But one of the most troubling consequences of devoting so much attention to the virtual world is the death of empathy. Clifford Nass, a communications professor at Stanford, told the New York Times that empathy is essential to the human condition. However, given the virtualization of the real world, and tendency for many to multitask, “we are at an inflection point,” he said. “A significant fraction of people’s experiences are now fragmented.”

The flipside to all this is that those who live their lives authentically and honestly online seem more willing than ever to consume utter bullshit. The quick-share nature of social media ensures that any “awesome”, “inspiring” or “heartbreaking” photo or “article” is given only the briefest consideration before it is reblogged and tweeted to kingdom come, despite the extraordinary level of access to actual information we enjoy online.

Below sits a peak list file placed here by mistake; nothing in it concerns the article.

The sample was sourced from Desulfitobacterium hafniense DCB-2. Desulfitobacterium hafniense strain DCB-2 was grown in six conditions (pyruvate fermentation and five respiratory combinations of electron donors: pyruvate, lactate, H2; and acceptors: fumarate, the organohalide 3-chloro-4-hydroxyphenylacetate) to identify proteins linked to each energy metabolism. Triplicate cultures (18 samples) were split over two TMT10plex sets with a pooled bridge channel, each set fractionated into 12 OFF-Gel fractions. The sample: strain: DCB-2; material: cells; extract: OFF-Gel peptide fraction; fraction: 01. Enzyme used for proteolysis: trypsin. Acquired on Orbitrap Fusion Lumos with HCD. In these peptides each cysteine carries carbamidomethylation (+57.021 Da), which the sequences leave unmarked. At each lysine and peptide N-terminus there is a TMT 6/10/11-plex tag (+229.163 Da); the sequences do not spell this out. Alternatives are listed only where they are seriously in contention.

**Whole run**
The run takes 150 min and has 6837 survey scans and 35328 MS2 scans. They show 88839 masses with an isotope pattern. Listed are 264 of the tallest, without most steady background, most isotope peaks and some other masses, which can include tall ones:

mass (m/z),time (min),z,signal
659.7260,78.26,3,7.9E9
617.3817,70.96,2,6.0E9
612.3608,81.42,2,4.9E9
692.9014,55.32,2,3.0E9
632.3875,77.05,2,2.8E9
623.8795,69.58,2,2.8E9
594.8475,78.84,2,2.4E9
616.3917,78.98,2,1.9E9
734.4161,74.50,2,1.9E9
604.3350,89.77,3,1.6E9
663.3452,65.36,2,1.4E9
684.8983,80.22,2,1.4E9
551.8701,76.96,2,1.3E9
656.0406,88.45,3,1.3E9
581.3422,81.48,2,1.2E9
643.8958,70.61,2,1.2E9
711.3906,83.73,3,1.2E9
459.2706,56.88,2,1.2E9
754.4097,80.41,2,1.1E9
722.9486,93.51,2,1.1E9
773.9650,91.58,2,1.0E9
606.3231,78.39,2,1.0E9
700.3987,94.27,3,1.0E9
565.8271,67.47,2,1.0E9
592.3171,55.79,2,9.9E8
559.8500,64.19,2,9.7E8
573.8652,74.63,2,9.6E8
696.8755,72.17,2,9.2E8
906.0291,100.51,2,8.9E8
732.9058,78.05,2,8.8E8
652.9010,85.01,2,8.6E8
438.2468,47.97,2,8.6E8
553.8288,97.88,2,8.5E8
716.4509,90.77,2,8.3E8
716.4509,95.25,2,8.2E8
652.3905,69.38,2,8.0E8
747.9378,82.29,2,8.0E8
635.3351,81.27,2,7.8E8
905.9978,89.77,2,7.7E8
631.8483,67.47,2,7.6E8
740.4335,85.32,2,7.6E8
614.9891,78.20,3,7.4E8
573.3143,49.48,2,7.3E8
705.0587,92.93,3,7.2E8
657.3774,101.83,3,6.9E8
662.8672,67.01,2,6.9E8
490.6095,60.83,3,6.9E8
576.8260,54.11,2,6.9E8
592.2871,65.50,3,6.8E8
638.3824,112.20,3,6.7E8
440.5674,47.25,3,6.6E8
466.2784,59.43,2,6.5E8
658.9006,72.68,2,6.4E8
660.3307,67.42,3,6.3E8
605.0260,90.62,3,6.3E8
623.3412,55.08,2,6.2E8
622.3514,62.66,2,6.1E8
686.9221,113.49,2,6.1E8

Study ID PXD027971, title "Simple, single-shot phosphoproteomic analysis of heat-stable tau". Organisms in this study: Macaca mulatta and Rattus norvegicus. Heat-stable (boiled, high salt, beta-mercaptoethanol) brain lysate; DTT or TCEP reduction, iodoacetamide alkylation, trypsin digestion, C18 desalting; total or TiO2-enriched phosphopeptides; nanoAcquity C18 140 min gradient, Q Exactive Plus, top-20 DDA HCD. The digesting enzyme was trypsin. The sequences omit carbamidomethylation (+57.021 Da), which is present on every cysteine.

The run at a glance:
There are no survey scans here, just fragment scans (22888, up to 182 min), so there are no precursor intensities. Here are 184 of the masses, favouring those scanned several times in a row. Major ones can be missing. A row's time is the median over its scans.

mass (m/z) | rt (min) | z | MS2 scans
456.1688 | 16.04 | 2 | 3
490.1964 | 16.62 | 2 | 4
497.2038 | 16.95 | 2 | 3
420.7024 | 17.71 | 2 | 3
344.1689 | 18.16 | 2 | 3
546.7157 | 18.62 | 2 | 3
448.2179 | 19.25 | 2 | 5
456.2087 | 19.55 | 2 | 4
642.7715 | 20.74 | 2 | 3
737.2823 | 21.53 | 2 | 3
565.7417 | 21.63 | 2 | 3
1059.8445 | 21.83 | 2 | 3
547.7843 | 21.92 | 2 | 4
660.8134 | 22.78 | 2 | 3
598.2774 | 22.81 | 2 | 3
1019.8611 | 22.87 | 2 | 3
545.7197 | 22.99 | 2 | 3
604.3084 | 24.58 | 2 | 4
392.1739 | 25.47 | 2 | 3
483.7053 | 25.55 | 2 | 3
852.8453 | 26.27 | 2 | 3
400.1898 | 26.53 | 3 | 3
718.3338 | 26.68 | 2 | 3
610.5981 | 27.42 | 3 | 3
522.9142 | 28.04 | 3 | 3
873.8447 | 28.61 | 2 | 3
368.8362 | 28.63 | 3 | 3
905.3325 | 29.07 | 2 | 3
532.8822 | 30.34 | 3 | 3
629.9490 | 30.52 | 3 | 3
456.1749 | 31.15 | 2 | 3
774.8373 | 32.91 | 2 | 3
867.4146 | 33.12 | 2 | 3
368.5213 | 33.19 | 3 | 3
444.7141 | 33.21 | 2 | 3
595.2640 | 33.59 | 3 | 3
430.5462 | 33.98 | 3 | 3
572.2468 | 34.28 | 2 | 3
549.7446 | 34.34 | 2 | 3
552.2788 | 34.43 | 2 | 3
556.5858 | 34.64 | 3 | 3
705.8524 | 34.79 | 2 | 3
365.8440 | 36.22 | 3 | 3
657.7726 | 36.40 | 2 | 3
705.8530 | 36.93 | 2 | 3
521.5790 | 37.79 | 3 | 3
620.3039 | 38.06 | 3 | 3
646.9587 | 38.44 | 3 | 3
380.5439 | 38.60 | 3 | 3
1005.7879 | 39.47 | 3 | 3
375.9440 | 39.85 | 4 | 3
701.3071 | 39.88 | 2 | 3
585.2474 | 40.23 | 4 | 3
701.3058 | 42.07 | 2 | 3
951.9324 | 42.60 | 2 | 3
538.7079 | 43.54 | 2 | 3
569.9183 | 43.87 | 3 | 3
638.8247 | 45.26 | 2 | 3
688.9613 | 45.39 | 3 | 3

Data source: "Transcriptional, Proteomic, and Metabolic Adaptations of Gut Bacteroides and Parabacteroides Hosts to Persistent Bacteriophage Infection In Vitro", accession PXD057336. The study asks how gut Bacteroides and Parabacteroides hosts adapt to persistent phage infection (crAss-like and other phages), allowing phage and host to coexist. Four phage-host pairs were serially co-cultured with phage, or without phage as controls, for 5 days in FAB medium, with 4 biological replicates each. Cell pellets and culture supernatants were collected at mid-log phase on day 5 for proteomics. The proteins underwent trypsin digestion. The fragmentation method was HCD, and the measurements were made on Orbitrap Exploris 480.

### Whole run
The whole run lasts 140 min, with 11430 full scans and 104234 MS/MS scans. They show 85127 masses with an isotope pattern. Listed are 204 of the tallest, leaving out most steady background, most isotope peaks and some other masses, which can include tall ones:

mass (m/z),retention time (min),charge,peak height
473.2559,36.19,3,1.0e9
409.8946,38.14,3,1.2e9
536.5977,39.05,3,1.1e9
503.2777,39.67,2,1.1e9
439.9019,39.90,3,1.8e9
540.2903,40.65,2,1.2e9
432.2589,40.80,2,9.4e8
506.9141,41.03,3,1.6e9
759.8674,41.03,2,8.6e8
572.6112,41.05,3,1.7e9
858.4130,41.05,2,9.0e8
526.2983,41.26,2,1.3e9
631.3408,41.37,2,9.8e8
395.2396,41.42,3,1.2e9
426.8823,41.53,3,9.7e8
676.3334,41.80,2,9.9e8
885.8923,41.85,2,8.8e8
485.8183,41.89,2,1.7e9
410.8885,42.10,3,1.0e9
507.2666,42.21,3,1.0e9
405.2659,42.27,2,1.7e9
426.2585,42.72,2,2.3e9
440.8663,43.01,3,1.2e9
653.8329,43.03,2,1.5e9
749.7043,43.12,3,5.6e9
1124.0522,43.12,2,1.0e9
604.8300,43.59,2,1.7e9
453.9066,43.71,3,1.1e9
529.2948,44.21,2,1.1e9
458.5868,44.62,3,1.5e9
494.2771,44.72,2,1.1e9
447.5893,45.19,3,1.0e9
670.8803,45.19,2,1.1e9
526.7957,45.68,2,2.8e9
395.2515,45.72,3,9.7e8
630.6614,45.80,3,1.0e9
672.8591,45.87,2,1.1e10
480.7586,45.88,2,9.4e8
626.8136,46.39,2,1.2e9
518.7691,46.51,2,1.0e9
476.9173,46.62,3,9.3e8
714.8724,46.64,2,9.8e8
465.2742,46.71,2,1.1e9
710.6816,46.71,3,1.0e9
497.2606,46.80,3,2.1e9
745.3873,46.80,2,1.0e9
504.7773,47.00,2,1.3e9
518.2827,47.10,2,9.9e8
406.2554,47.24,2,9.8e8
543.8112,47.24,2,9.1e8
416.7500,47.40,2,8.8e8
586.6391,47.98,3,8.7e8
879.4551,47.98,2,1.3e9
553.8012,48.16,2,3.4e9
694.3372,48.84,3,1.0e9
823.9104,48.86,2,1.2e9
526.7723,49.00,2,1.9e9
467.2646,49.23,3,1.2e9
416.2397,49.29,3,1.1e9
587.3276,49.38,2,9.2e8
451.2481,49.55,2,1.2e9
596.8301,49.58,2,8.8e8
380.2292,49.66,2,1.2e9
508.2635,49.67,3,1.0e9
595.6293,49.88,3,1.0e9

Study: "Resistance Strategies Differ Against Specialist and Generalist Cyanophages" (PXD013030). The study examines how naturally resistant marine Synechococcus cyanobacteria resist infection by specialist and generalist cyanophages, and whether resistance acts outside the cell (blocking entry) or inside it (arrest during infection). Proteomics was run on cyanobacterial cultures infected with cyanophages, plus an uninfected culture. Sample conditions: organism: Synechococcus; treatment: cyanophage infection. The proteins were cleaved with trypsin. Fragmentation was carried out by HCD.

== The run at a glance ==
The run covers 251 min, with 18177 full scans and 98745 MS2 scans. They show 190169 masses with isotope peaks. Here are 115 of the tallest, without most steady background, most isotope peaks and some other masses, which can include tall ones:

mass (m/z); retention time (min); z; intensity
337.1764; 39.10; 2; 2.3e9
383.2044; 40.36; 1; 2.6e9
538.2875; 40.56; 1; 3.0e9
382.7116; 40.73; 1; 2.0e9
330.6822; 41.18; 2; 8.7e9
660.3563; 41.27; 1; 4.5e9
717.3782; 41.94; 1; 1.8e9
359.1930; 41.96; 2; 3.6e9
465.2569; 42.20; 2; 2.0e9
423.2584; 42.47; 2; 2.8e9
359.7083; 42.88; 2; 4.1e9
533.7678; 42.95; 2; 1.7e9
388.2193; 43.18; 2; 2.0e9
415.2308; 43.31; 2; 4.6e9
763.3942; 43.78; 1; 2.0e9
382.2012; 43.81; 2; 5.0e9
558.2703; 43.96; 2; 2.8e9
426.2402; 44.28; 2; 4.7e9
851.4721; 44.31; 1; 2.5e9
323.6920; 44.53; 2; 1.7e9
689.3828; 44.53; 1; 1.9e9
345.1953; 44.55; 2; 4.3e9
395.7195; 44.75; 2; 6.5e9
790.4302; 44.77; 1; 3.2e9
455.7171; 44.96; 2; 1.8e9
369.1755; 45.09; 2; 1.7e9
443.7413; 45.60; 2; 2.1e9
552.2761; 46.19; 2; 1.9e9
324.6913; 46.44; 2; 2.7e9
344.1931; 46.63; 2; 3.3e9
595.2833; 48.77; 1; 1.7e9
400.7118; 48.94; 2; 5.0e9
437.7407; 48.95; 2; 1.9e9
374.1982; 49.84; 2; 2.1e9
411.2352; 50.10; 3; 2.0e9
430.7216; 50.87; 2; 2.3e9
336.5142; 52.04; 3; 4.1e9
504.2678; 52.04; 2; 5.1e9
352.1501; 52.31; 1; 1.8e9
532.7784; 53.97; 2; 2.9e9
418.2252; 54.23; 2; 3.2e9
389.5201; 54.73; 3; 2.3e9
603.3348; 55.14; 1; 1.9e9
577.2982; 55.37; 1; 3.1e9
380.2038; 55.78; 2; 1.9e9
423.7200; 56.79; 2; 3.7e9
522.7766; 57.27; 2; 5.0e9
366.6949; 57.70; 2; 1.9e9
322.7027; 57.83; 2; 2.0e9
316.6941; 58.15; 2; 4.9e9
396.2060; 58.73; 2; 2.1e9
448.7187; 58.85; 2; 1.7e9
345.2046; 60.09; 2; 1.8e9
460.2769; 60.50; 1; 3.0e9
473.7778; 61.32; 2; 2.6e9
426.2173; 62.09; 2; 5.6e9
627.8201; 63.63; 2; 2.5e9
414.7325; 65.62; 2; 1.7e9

Twitter

Twitter

Where is social media leading us?

I have no idea where social-media and socio-mobile technology will lead us. But if the proliferation of wearable devices like Google Glass and Samsung Gear is any indication, I wouldn’t be surprised if, within a decade, putting on your social-media presence — without the need of keyboards — will feel as natural as putting on your favorite pair of blue jeans. You’d probably feel naked without it.

In the meantime, you can find a wide variety of tidal activity splashing the open social-media seas. For example, here are a few sample articles that range from the endless list of platforms, to the vast minority of silent Twitter users, to the declining population of Facebook teenagers, to the confusing etiquette of LinkedIn networking. What’s the common theme? That we’re still learning how to swim.

Whether you’re accessing your social media platform from a desktop or a smartphone, it’s important to be familiar with all of them. With that in mind, below is a list of the top 52 social media platforms. They’re broken into 3 categories — social media platforms that help you network (like LinkedIn, Facebook, etc.); social media platforms that help you promote (like YouTube, blogs, etc.); and social media platforms that help you share (like Digg, Delicious, etc.).